Gorkon caught Sarek’s eye. Sadness was reflected in the Klingon’s obsidian eyes. “Korrd was a great general. He won many battles in his younger days on account of his skill, and therein lays the irony. He did not have the good fortune to die for the Empire, so now he has the misfortune of living past his usefulness. Do not make the mistake of thinking that Korrd’s position is one that comes with honor. It does not.”

Gorkon leaned upon his cane, watching as Sarek tipped his head to one side. It was easy for him to read into the puzzlement that the action indicated. “This confuses you. Why?”

“In the Federation, diplomatic posts are positions that bear great respect. The individuals who hold those posts have great potential to effect change.”

“The same is true in the Empire.”

Sarek folded his hands together in front of him as he tried to organize his thoughts. “So if Korrd’s position is not one of respect…then then your people do not expect him to be able to effect change here on Nimbus III.”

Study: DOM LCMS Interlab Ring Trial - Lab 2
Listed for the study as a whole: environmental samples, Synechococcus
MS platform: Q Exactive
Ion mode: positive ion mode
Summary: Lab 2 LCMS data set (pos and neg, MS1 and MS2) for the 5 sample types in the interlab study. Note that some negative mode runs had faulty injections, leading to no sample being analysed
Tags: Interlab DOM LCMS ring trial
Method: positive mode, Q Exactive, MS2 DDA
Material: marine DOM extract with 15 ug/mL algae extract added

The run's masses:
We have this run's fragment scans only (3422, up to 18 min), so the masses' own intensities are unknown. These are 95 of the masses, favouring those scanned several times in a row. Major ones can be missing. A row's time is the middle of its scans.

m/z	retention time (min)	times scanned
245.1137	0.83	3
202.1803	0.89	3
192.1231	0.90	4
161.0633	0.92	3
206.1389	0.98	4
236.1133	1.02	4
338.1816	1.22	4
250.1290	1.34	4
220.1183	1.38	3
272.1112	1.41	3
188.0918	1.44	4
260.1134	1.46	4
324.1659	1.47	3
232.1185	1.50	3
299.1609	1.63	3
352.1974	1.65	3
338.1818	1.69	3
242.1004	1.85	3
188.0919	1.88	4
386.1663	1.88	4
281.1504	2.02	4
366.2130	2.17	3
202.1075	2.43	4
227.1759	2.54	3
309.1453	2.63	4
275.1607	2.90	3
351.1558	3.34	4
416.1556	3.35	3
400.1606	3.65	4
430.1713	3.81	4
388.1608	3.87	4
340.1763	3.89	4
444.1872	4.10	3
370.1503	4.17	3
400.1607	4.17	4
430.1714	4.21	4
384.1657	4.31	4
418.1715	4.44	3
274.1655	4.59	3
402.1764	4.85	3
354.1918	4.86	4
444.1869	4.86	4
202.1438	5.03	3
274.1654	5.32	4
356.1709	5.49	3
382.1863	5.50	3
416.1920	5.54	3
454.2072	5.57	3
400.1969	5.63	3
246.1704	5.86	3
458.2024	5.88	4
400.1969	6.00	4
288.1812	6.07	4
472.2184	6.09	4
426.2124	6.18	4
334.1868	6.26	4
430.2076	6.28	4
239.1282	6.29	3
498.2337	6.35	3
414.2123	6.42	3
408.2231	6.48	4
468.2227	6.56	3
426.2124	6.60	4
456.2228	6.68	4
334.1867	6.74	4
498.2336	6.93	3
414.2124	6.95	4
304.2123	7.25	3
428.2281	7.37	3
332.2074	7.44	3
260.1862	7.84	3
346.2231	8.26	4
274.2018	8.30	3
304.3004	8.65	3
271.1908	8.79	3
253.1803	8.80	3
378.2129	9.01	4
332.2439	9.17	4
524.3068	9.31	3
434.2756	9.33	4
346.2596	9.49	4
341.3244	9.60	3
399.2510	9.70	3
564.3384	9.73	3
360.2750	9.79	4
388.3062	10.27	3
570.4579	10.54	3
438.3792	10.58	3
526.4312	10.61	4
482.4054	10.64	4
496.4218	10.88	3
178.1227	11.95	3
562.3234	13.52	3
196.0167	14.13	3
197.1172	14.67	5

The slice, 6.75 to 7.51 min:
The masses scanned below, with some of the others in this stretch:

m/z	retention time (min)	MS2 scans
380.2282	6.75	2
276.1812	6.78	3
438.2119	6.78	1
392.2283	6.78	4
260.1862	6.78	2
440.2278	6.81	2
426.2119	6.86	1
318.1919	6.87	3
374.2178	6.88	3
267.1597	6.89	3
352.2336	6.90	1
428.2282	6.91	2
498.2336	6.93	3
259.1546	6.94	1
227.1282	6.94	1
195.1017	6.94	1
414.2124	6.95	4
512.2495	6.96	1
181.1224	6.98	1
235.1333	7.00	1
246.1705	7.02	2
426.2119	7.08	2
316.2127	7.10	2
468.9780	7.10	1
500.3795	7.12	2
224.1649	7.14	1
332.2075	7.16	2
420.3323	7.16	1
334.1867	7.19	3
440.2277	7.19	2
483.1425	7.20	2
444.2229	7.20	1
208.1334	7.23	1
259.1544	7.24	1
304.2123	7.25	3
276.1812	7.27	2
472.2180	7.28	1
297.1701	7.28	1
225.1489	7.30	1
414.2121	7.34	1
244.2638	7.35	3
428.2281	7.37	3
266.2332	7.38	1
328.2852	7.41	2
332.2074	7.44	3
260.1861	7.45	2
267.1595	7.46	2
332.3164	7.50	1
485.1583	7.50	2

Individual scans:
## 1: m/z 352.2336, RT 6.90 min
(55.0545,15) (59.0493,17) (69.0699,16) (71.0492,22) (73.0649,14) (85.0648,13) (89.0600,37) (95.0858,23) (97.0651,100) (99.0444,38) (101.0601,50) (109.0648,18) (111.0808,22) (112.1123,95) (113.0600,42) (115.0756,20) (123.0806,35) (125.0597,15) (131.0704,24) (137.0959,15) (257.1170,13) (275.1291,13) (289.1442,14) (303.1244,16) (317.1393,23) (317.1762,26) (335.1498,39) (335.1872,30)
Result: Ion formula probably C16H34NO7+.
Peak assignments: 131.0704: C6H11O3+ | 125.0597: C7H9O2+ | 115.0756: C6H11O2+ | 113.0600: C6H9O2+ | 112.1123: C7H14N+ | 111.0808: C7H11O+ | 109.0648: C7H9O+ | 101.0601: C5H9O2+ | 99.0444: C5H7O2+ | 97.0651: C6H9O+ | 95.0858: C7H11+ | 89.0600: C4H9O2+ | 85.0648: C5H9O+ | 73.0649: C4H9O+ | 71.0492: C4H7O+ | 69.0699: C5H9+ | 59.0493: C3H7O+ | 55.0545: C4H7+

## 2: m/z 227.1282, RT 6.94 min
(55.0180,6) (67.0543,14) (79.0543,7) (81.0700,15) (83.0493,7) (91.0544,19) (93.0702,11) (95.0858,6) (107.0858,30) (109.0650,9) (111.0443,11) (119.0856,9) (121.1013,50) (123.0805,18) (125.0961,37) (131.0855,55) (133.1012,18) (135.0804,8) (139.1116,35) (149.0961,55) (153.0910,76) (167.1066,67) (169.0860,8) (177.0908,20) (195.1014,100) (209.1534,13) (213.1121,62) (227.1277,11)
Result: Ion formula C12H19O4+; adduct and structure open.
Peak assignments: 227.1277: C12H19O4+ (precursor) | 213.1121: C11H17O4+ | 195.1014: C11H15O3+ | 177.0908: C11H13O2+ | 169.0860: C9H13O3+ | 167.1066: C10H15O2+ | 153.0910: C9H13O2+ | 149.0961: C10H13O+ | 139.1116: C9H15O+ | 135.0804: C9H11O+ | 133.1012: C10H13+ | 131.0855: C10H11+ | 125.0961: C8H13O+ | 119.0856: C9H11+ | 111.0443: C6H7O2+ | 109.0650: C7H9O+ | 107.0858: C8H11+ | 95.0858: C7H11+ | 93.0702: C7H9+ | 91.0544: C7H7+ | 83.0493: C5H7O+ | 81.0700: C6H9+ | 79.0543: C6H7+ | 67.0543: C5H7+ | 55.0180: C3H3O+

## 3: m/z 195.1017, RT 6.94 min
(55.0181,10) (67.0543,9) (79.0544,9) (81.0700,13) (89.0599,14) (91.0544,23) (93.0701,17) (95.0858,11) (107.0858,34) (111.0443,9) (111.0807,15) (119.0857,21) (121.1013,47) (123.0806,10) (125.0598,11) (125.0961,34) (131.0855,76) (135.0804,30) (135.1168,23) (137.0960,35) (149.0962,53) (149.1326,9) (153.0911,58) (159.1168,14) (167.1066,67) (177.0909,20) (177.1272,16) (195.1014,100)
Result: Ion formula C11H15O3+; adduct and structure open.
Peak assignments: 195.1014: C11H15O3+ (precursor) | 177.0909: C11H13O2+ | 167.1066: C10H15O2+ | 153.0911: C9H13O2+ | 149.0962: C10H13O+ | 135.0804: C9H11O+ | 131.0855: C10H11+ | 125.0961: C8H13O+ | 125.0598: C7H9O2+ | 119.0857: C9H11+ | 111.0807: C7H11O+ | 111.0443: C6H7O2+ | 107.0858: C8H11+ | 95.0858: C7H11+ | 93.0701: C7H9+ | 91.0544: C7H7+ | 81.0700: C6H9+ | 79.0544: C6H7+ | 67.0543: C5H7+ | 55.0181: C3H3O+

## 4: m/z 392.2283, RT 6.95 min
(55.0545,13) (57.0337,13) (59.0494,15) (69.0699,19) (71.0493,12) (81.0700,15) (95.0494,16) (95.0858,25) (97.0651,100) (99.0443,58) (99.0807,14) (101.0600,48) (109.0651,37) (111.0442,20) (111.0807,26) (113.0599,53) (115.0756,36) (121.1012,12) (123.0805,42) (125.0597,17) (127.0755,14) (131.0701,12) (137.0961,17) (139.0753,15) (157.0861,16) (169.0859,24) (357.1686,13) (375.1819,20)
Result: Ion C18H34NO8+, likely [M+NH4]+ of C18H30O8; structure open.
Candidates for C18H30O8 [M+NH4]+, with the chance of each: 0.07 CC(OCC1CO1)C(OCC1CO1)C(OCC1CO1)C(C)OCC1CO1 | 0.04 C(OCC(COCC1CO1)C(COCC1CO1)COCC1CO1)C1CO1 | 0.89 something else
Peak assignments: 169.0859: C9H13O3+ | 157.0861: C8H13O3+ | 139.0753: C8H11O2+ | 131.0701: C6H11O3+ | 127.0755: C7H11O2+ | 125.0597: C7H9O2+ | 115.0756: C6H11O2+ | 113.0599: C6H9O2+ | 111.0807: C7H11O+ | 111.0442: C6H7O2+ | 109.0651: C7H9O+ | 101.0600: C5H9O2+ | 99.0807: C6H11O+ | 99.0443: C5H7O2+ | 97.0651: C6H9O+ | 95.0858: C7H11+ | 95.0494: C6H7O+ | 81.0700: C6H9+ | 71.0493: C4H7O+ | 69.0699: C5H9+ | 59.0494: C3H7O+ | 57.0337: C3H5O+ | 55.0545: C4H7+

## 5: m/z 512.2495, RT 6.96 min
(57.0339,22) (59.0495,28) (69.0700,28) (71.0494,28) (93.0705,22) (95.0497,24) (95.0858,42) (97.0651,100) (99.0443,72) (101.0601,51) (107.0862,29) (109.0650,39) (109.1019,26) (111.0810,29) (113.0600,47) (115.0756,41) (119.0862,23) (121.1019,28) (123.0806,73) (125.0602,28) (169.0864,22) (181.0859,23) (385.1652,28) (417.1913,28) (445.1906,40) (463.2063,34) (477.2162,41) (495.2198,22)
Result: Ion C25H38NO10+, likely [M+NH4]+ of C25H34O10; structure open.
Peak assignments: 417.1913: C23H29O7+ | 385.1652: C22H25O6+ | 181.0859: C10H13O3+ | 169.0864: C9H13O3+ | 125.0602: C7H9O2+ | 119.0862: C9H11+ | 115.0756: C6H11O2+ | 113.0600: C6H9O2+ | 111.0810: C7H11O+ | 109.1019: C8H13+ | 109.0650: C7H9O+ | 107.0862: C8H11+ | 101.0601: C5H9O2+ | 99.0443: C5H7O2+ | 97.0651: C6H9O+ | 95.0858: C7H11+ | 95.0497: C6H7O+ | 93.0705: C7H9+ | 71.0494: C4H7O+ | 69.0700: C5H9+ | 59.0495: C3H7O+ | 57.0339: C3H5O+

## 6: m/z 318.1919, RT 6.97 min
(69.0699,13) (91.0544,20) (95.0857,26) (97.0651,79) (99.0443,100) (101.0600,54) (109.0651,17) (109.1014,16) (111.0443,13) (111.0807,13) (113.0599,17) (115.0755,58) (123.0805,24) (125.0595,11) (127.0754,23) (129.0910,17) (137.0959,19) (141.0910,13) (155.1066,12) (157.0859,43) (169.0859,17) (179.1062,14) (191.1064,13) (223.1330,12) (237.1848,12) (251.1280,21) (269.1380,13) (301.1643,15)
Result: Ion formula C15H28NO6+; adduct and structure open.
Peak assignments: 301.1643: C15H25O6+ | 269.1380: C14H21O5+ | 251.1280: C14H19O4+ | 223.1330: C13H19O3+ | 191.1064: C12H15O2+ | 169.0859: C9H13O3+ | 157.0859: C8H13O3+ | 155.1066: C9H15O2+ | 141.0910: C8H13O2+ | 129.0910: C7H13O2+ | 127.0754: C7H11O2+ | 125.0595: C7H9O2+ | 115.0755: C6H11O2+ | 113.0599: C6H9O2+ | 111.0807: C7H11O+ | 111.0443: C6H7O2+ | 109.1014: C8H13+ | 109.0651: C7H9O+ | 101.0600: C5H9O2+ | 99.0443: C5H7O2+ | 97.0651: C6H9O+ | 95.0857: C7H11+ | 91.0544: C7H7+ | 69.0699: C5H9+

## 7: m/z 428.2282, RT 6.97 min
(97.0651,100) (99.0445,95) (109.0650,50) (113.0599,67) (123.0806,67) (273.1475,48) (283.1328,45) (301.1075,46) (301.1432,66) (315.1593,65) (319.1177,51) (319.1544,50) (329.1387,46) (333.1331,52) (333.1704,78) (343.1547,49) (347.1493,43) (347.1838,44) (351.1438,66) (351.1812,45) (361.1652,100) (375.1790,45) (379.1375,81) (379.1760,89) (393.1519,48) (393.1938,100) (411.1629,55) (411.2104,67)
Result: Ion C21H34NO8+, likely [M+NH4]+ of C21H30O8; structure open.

“A sound piece of reasoning. To us, his position is an empty one.”

Sarek dusted the latest layer of dirt from the shoulders of his robe. “If any place in the galaxy needed change, Councilor, Nimbus III would seem to be the place. It is why I am here, after all.”

“Unfortunately the Empire does not share your concern. It is not in our nature.”

“I am not certain I understand.”

“Tell me, what do you know of my world, Ambassador?”

“Federation files are limited. Qo’noS is a Minshara class planet first visited by humans in 2151. Records state that the surface of Qo’noS comprises of a single supercontinent and a vast ocean. In addition, the planet has a severely tilted axis which causes extreme seasonal changes and results in a turbulent atmosphere that is prone to producing intense and prolonged storms.”

“A fair description, though it lacks passion...and so fails to provide true meaning.”

Sarek gave Gorkon a puzzled look. He could not understand how an answer of passion would be any more useful in this case than an answer of logic would be. “Can you explain this statement?”